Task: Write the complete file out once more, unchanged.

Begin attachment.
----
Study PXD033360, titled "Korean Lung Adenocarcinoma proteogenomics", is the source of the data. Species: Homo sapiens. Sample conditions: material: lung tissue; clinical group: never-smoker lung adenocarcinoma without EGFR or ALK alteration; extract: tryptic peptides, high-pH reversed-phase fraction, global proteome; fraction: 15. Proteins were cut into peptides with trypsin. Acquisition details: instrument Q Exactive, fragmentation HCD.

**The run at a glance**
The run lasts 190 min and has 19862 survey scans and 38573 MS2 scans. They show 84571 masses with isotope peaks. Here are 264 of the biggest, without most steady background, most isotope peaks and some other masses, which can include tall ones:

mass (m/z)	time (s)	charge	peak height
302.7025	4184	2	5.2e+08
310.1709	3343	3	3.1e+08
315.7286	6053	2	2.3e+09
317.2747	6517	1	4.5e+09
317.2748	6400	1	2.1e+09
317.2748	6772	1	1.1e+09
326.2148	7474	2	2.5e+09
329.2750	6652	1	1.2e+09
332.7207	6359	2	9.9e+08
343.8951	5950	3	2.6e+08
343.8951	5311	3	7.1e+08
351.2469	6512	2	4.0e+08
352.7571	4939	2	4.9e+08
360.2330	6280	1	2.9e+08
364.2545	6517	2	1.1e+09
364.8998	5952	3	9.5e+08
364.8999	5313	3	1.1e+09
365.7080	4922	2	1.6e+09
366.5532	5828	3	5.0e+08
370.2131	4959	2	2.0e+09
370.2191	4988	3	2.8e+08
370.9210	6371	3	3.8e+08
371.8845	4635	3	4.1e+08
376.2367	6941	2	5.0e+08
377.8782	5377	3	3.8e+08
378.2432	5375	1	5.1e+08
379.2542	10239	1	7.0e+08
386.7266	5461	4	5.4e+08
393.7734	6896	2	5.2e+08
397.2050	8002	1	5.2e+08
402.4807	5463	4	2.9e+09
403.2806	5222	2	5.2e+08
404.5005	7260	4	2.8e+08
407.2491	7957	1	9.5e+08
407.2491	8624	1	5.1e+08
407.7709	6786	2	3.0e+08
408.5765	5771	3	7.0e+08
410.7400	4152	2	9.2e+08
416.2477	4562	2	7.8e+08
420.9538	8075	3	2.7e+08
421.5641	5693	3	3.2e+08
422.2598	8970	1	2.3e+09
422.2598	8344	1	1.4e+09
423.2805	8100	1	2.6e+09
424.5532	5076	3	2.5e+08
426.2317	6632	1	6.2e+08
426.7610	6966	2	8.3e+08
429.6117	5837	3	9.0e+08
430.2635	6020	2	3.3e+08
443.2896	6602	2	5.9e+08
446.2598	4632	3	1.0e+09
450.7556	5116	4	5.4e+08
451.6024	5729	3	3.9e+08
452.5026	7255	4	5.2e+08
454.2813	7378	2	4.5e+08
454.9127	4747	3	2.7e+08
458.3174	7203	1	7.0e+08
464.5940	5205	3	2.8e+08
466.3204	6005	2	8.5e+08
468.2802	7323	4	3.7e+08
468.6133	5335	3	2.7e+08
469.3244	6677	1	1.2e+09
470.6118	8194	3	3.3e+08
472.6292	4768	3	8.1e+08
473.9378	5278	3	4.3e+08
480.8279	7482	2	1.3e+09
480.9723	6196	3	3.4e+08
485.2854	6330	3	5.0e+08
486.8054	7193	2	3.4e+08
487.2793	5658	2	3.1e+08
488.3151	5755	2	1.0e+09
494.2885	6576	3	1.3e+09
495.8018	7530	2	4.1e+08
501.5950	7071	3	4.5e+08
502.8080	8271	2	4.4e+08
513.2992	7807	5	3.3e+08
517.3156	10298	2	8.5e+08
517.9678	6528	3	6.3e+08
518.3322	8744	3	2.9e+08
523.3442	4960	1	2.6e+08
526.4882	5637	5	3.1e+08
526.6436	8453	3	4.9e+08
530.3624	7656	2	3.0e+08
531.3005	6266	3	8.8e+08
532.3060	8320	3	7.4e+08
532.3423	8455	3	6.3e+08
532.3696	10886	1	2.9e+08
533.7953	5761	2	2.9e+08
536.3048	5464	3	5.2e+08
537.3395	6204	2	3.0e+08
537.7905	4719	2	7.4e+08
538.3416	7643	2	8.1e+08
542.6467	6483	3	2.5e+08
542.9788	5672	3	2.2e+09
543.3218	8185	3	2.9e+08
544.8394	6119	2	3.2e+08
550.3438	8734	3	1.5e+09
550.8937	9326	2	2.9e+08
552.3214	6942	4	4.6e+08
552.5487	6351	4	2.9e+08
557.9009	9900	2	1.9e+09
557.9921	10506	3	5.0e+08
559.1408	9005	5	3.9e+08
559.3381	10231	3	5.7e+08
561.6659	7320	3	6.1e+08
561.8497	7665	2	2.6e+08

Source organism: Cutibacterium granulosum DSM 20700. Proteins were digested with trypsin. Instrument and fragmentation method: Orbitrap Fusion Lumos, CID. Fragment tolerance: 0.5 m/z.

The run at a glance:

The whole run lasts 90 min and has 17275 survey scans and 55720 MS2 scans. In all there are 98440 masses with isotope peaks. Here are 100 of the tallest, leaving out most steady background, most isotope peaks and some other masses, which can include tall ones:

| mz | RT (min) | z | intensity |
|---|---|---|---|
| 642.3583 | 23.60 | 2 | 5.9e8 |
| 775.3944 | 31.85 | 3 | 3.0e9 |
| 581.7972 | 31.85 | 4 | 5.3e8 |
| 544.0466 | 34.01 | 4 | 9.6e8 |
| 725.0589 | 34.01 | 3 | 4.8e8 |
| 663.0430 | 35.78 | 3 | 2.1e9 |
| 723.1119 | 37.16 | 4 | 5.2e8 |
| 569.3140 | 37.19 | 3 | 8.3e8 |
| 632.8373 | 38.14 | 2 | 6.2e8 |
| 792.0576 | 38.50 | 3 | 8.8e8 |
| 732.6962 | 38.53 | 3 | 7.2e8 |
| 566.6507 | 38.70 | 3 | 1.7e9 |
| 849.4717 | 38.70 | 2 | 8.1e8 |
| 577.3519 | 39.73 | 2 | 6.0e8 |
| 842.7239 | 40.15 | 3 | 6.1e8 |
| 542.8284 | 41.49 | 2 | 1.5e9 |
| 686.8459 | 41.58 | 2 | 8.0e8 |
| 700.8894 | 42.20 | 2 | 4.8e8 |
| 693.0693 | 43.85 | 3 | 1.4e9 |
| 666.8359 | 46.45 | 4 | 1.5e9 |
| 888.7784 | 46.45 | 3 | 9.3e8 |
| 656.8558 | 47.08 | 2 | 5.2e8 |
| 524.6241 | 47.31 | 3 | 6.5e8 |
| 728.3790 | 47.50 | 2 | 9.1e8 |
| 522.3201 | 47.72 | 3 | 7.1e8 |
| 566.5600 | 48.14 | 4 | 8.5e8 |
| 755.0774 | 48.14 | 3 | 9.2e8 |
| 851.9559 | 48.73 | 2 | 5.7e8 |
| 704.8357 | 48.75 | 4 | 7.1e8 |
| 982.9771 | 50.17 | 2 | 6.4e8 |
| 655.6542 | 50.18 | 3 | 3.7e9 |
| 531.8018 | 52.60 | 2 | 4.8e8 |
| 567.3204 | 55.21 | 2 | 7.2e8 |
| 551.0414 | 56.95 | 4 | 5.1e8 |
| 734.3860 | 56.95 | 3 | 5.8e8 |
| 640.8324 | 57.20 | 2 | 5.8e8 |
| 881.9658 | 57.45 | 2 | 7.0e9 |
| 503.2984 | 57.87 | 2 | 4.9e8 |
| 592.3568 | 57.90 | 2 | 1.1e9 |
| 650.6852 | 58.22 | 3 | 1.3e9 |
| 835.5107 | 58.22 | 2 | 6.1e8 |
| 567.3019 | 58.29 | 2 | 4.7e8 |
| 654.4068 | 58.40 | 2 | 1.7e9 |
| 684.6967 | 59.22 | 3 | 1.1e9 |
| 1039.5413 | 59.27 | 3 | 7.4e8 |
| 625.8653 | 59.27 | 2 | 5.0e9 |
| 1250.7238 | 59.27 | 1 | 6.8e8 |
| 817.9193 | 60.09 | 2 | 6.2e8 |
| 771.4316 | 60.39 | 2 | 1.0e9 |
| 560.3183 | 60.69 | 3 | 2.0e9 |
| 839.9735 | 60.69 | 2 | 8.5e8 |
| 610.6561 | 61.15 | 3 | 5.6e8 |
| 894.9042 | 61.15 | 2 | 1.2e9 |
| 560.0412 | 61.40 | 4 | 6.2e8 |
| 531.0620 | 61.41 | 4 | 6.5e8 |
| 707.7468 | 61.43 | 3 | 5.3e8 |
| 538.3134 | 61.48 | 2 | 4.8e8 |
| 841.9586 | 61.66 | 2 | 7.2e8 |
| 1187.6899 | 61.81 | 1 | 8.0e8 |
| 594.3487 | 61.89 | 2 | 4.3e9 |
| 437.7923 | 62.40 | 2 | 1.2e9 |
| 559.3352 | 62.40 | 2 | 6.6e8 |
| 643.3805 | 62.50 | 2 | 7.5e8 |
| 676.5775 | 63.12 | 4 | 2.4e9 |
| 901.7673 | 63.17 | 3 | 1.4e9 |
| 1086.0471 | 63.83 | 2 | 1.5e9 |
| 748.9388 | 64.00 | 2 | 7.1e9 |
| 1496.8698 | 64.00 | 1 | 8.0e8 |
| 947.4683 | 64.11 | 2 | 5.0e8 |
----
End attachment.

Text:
Study PXD033360, titled "Korean Lung Adenocarcinoma proteogenomics", is the source of the data. Species: Homo sapiens. Sample conditions: material: lung tissue; clinical group: never-smoker lung adenocarcinoma without EGFR or ALK alteration; extract: tryptic peptides, high-pH reversed-phase fraction, global proteome; fraction: 15. Proteins were cut into peptides with trypsin. Acquisition details: instrument Q Exactive, fragmentation HCD.

**The run at a glance**
The run lasts 190 min and has 19862 survey scans and 38573 MS2 scans. They show 84571 masses with isotope peaks. Here are 264 of the biggest, without most steady background, most isotope peaks and some other masses, which can include tall ones:

mass (m/z)	time (s)	charge	peak height
302.7025	4184	2	5.2e+08
310.1709	3343	3	3.1e+08
315.7286	6053	2	2.3e+09
317.2747	6517	1	4.5e+09
317.2748	6400	1	2.1e+09
317.2748	6772	1	1.1e+09
326.2148	7474	2	2.5e+09
329.2750	6652	1	1.2e+09
332.7207	6359	2	9.9e+08
343.8951	5950	3	2.6e+08
343.8951	5311	3	7.1e+08
351.2469	6512	2	4.0e+08
352.7571	4939	2	4.9e+08
360.2330	6280	1	2.9e+08
364.2545	6517	2	1.1e+09
364.8998	5952	3	9.5e+08
364.8999	5313	3	1.1e+09
365.7080	4922	2	1.6e+09
366.5532	5828	3	5.0e+08
370.2131	4959	2	2.0e+09
370.2191	4988	3	2.8e+08
370.9210	6371	3	3.8e+08
371.8845	4635	3	4.1e+08
376.2367	6941	2	5.0e+08
377.8782	5377	3	3.8e+08
378.2432	5375	1	5.1e+08
379.2542	10239	1	7.0e+08
386.7266	5461	4	5.4e+08
393.7734	6896	2	5.2e+08
397.2050	8002	1	5.2e+08
402.4807	5463	4	2.9e+09
403.2806	5222	2	5.2e+08
404.5005	7260	4	2.8e+08
407.2491	7957	1	9.5e+08
407.2491	8624	1	5.1e+08
407.7709	6786	2	3.0e+08
408.5765	5771	3	7.0e+08
410.7400	4152	2	9.2e+08
416.2477	4562	2	7.8e+08
420.9538	8075	3	2.7e+08
421.5641	5693	3	3.2e+08
422.2598	8970	1	2.3e+09
422.2598	8344	1	1.4e+09
423.2805	8100	1	2.6e+09
424.5532	5076	3	2.5e+08
426.2317	6632	1	6.2e+08
426.7610	6966	2	8.3e+08
429.6117	5837	3	9.0e+08
430.2635	6020	2	3.3e+08
443.2896	6602	2	5.9e+08
446.2598	4632	3	1.0e+09
450.7556	5116	4	5.4e+08
451.6024	5729	3	3.9e+08
452.5026	7255	4	5.2e+08
454.2813	7378	2	4.5e+08
454.9127	4747	3	2.7e+08
458.3174	7203	1	7.0e+08
464.5940	5205	3	2.8e+08
466.3204	6005	2	8.5e+08
468.2802	7323	4	3.7e+08
468.6133	5335	3	2.7e+08
469.3244	6677	1	1.2e+09
470.6118	8194	3	3.3e+08
472.6292	4768	3	8.1e+08
473.9378	5278	3	4.3e+08
480.8279	7482	2	1.3e+09
480.9723	6196	3	3.4e+08
485.2854	6330	3	5.0e+08
486.8054	7193	2	3.4e+08
487.2793	5658	2	3.1e+08
488.3151	5755	2	1.0e+09
494.2885	6576	3	1.3e+09
495.8018	7530	2	4.1e+08
501.5950	7071	3	4.5e+08
502.8080	8271	2	4.4e+08
513.2992	7807	5	3.3e+08
517.3156	10298	2	8.5e+08
517.9678	6528	3	6.3e+08
518.3322	8744	3	2.9e+08
523.3442	4960	1	2.6e+08
526.4882	5637	5	3.1e+08
526.6436	8453	3	4.9e+08
530.3624	7656	2	3.0e+08
531.3005	6266	3	8.8e+08
532.3060	8320	3	7.4e+08
532.3423	8455	3	6.3e+08
532.3696	10886	1	2.9e+08
533.7953	5761	2	2.9e+08
536.3048	5464	3	5.2e+08
537.3395	6204	2	3.0e+08
537.7905	4719	2	7.4e+08
538.3416	7643	2	8.1e+08
542.6467	6483	3	2.5e+08
542.9788	5672	3	2.2e+09
543.3218	8185	3	2.9e+08
544.8394	6119	2	3.2e+08
550.3438	8734	3	1.5e+09
550.8937	9326	2	2.9e+08
552.3214	6942	4	4.6e+08
552.5487	6351	4	2.9e+08
557.9009	9900	2	1.9e+09
557.9921	10506	3	5.0e+08
559.1408	9005	5	3.9e+08
559.3381	10231	3	5.7e+08
561.6659	7320	3	6.1e+08
561.8497	7665	2	2.6e+08

Source organism: Cutibacterium granulosum DSM 20700. Proteins were digested with trypsin. Instrument and fragmentation method: Orbitrap Fusion Lumos, CID. Fragment tolerance: 0.5 m/z.

The run at a glance:

The whole run lasts 90 min and has 17275 survey scans and 55720 MS2 scans. In all there are 98440 masses with isotope peaks. Here are 100 of the tallest, leaving out most steady background, most isotope peaks and some other masses, which can include tall ones:

| mz | RT (min) | z | intensity |
|---|---|---|---|
| 642.3583 | 23.60 | 2 | 5.9e8 |
| 775.3944 | 31.85 | 3 | 3.0e9 |
| 581.7972 | 31.85 | 4 | 5.3e8 |
| 544.0466 | 34.01 | 4 | 9.6e8 |
| 725.0589 | 34.01 | 3 | 4.8e8 |
| 663.0430 | 35.78 | 3 | 2.1e9 |
| 723.1119 | 37.16 | 4 | 5.2e8 |
| 569.3140 | 37.19 | 3 | 8.3e8 |
| 632.8373 | 38.14 | 2 | 6.2e8 |
| 792.0576 | 38.50 | 3 | 8.8e8 |
| 732.6962 | 38.53 | 3 | 7.2e8 |
| 566.6507 | 38.70 | 3 | 1.7e9 |
| 849.4717 | 38.70 | 2 | 8.1e8 |
| 577.3519 | 39.73 | 2 | 6.0e8 |
| 842.7239 | 40.15 | 3 | 6.1e8 |
| 542.8284 | 41.49 | 2 | 1.5e9 |
| 686.8459 | 41.58 | 2 | 8.0e8 |
| 700.8894 | 42.20 | 2 | 4.8e8 |
| 693.0693 | 43.85 | 3 | 1.4e9 |
| 666.8359 | 46.45 | 4 | 1.5e9 |
| 888.7784 | 46.45 | 3 | 9.3e8 |
| 656.8558 | 47.08 | 2 | 5.2e8 |
| 524.6241 | 47.31 | 3 | 6.5e8 |
| 728.3790 | 47.50 | 2 | 9.1e8 |
| 522.3201 | 47.72 | 3 | 7.1e8 |
| 566.5600 | 48.14 | 4 | 8.5e8 |
| 755.0774 | 48.14 | 3 | 9.2e8 |
| 851.9559 | 48.73 | 2 | 5.7e8 |
| 704.8357 | 48.75 | 4 | 7.1e8 |
| 982.9771 | 50.17 | 2 | 6.4e8 |
| 655.6542 | 50.18 | 3 | 3.7e9 |
| 531.8018 | 52.60 | 2 | 4.8e8 |
| 567.3204 | 55.21 | 2 | 7.2e8 |
| 551.0414 | 56.95 | 4 | 5.1e8 |
| 734.3860 | 56.95 | 3 | 5.8e8 |
| 640.8324 | 57.20 | 2 | 5.8e8 |
| 881.9658 | 57.45 | 2 | 7.0e9 |
| 503.2984 | 57.87 | 2 | 4.9e8 |
| 592.3568 | 57.90 | 2 | 1.1e9 |
| 650.6852 | 58.22 | 3 | 1.3e9 |
| 835.5107 | 58.22 | 2 | 6.1e8 |
| 567.3019 | 58.29 | 2 | 4.7e8 |
| 654.4068 | 58.40 | 2 | 1.7e9 |
| 684.6967 | 59.22 | 3 | 1.1e9 |
| 1039.5413 | 59.27 | 3 | 7.4e8 |
| 625.8653 | 59.27 | 2 | 5.0e9 |
| 1250.7238 | 59.27 | 1 | 6.8e8 |
| 817.9193 | 60.09 | 2 | 6.2e8 |
| 771.4316 | 60.39 | 2 | 1.0e9 |
| 560.3183 | 60.69 | 3 | 2.0e9 |
| 839.9735 | 60.69 | 2 | 8.5e8 |
| 610.6561 | 61.15 | 3 | 5.6e8 |
| 894.9042 | 61.15 | 2 | 1.2e9 |
| 560.0412 | 61.40 | 4 | 6.2e8 |
| 531.0620 | 61.41 | 4 | 6.5e8 |
| 707.7468 | 61.43 | 3 | 5.3e8 |
| 538.3134 | 61.48 | 2 | 4.8e8 |
| 841.9586 | 61.66 | 2 | 7.2e8 |
| 1187.6899 | 61.81 | 1 | 8.0e8 |
| 594.3487 | 61.89 | 2 | 4.3e9 |
| 437.7923 | 62.40 | 2 | 1.2e9 |
| 559.3352 | 62.40 | 2 | 6.6e8 |
| 643.3805 | 62.50 | 2 | 7.5e8 |
| 676.5775 | 63.12 | 4 | 2.4e9 |
| 901.7673 | 63.17 | 3 | 1.4e9 |
| 1086.0471 | 63.83 | 2 | 1.5e9 |
| 748.9388 | 64.00 | 2 | 7.1e9 |
| 1496.8698 | 64.00 | 1 | 8.0e8 |
| 947.4683 | 64.11 | 2 | 5.0e8 |